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1 in 7 Heart Attack Patients with Drug-Eluting Stents Stop Taking Antiplatelet Medications Within 30 Days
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Stent and Plavix
June 12, 2006 -- Today's online rapid access edition of Circulation, the AHA's journal, contains a very important message for heart attack patients who have gotten drug-eluting stents: Be sure to keep taking the antiplatelet medications prescribed, such as clopidogrel (Plavix), ticlopidine (Ticlid) and aspirin, for the full length of time prescribed.

This study found that 1 in 7 patients stopped their meds within 30 days -- a far higher rate of non-compliance than had been previously thought. And those that stopped had a death rate more than 10 times higher than those that kept taking their medications.

The antiplatelet therapy normally consists of a class of drugs known as thienopyridines, clopidogrel (brand name Plavix) or ticlopidine (brand name Ticlid), along with aspirin. Current FDA recommendations for length of drug therapy are 3 months duration if you have a Cordis / Johnson & Johnson Cypher sirolimus-eluting stent and 6 months for the Boston Scientific Taxus paclitaxel-eluting stent, although many cardiologists prescribe the drugs for a year or more.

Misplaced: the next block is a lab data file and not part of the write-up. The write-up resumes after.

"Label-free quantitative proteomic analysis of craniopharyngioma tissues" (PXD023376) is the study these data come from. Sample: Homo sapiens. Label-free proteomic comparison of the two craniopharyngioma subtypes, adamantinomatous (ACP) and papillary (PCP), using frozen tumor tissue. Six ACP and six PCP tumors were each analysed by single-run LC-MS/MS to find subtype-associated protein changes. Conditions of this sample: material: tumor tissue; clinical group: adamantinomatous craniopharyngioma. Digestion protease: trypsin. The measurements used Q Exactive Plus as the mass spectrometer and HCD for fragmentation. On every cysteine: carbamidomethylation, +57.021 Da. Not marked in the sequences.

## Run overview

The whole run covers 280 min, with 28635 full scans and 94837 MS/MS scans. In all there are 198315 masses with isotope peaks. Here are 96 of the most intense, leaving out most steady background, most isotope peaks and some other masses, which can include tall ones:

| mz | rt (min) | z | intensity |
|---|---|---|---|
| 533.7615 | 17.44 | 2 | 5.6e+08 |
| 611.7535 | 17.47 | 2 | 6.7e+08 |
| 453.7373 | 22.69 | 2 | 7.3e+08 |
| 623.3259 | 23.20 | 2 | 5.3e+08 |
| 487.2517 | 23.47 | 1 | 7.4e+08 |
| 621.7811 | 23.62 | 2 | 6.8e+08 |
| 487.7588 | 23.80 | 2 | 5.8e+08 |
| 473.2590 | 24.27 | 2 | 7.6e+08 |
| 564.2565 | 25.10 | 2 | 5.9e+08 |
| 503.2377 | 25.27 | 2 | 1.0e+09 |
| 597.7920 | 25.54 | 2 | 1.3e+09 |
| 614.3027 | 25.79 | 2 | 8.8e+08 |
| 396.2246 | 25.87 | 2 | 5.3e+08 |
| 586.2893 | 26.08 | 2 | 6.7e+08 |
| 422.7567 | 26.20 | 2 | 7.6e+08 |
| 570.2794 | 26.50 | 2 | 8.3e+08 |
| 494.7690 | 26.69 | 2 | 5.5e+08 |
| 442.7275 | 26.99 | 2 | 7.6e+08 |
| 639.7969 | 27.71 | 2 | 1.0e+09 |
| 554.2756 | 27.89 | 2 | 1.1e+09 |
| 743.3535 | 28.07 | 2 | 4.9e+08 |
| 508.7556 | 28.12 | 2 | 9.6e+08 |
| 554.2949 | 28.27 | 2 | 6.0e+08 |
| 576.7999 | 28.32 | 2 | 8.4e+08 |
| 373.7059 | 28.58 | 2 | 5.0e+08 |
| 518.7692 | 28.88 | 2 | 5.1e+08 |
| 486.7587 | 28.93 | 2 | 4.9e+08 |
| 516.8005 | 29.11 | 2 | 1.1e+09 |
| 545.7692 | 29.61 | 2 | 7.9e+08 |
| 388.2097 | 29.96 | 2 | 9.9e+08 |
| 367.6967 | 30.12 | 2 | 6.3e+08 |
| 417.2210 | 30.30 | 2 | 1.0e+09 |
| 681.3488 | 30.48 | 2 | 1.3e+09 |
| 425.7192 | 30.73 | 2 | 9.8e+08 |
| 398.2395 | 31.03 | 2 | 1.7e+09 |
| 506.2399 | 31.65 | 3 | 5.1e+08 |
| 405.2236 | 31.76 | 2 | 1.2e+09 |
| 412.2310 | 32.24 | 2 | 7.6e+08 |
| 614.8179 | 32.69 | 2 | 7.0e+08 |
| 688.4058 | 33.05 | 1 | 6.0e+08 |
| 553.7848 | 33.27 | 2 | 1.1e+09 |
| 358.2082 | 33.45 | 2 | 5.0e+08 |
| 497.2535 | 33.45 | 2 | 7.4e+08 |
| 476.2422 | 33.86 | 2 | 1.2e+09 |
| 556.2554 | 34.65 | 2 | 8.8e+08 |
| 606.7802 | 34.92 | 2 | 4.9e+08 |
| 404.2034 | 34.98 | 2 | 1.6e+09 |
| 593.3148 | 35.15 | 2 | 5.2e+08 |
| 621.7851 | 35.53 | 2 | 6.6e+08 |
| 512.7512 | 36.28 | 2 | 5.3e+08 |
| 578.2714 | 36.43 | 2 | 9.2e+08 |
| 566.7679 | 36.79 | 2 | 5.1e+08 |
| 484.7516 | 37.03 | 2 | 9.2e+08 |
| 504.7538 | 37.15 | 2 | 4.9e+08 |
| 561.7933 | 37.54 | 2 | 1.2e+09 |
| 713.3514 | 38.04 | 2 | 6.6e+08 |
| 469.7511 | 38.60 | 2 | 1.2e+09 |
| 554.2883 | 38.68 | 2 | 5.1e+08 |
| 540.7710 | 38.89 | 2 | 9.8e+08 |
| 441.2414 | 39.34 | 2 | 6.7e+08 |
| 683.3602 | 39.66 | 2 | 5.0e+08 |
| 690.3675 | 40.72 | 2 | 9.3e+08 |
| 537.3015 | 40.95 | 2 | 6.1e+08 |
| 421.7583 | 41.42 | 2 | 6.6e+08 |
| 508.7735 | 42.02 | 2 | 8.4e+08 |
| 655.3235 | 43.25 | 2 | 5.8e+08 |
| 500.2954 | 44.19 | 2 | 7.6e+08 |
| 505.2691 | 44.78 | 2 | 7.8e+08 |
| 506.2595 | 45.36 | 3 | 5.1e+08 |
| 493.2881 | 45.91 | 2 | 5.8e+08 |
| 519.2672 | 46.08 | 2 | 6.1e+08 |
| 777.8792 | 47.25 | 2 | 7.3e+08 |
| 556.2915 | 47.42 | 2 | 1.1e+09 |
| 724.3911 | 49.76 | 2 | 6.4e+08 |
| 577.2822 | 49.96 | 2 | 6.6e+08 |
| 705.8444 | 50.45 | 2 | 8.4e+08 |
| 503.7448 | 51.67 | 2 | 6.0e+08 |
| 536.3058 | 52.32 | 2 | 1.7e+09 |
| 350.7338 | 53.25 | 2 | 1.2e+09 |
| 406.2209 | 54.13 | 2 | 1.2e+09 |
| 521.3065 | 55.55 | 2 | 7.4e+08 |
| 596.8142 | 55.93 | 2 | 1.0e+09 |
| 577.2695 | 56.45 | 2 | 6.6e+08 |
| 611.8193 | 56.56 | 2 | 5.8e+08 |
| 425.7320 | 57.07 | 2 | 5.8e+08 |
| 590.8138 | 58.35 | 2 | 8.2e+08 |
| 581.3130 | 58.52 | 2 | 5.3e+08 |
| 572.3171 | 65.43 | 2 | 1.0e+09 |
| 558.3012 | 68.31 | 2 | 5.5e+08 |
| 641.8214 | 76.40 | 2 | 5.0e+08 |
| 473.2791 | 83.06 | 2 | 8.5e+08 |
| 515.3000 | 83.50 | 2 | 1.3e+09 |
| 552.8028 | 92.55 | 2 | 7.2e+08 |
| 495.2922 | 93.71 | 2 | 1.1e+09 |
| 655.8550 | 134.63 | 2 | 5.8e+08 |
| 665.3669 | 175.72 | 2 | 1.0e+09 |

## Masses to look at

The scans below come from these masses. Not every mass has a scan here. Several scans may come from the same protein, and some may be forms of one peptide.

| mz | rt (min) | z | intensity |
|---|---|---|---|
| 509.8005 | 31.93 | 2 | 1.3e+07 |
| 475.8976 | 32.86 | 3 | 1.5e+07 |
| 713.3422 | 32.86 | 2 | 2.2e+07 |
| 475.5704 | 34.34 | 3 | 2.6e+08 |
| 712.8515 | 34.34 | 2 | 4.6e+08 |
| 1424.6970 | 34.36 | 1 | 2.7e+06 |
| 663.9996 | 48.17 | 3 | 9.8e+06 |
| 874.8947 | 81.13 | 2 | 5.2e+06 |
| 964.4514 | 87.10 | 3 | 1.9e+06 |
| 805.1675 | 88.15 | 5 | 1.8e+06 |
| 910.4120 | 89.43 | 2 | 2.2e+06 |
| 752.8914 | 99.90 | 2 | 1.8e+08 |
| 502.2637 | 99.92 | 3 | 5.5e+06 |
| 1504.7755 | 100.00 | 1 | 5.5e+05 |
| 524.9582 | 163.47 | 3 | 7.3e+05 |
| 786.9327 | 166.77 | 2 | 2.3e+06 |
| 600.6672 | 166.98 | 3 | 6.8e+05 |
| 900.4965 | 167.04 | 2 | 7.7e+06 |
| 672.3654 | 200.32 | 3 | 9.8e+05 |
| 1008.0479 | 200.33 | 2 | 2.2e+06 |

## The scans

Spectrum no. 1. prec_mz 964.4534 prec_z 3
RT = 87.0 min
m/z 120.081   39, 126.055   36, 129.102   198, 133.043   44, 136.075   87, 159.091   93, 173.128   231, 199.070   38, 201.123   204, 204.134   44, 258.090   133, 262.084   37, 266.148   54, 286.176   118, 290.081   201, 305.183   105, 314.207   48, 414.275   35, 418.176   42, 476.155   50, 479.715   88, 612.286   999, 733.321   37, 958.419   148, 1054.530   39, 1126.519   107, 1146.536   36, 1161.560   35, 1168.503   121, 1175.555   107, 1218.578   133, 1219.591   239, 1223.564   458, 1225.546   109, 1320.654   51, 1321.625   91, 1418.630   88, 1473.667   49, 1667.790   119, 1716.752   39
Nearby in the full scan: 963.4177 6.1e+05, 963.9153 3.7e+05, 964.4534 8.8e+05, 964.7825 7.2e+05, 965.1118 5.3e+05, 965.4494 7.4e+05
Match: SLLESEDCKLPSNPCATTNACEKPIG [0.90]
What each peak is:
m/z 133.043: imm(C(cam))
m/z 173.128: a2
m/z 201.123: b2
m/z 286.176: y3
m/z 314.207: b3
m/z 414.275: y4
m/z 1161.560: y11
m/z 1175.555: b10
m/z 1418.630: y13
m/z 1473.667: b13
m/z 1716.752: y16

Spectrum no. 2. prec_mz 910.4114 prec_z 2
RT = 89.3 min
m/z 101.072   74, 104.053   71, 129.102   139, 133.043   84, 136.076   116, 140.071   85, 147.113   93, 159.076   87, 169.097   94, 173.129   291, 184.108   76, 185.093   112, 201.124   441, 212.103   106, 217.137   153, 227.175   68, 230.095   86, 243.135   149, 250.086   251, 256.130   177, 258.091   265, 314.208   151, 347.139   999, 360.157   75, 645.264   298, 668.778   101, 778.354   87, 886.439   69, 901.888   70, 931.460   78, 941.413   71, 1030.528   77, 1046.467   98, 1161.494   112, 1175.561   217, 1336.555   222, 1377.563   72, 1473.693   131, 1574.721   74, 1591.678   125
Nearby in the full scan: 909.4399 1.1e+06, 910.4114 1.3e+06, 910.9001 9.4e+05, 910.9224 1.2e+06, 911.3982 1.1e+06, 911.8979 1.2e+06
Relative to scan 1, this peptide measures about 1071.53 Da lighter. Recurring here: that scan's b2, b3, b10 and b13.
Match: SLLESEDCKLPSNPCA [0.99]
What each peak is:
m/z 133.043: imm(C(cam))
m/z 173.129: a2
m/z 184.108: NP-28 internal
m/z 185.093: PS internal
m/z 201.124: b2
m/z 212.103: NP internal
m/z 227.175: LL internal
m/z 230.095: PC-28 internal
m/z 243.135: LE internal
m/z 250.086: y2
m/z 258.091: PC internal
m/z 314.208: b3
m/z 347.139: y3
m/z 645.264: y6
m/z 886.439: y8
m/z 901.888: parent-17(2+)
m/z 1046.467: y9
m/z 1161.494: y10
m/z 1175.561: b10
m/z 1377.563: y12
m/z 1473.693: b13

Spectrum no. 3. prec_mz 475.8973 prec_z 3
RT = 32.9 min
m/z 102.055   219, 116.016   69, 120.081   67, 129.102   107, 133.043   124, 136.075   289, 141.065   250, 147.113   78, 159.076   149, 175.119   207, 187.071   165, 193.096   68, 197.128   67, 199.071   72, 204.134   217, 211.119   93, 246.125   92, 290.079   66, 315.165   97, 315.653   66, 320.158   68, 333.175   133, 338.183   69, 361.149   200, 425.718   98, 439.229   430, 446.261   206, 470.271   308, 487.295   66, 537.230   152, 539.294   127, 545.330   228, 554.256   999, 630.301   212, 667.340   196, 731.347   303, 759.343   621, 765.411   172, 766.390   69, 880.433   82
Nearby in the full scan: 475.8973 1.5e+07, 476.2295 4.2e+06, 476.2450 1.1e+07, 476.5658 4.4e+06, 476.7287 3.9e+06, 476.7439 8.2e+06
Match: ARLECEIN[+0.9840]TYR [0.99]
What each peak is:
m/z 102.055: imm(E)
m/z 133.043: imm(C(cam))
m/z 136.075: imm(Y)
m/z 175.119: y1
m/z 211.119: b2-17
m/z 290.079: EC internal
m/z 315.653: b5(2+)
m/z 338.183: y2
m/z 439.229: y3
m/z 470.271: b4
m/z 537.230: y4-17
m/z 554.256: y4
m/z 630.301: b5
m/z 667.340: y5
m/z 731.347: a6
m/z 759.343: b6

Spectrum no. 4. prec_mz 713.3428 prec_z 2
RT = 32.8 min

This study contains an equally important message for cardiologists: if you have a patient who, for financial or other reasons, is not likely to comply with the post-stent drug regimen, then perhaps you should reconsider if a drug-eluting stent is the best solution. Lead author, Dr. John Spertus of the Mid-America Heart Institute in Kansas City, Missouri, told Angioplasty.Org,

"There have been no studies to date that really examined how many patients getting these new devices are stopping their medicines early. I think doctors didn't have much appreciation for how often this happened. I think we need to continue to educate patients...and I think we need to be more selective when deploying drug-eluting stents as cardiologists. There are patients who simply cannot afford the medication and, if you know that up front, then a bare-metal stent might really be the proper choice for those patients."

Reported by Burt Cohen, June 12, 2006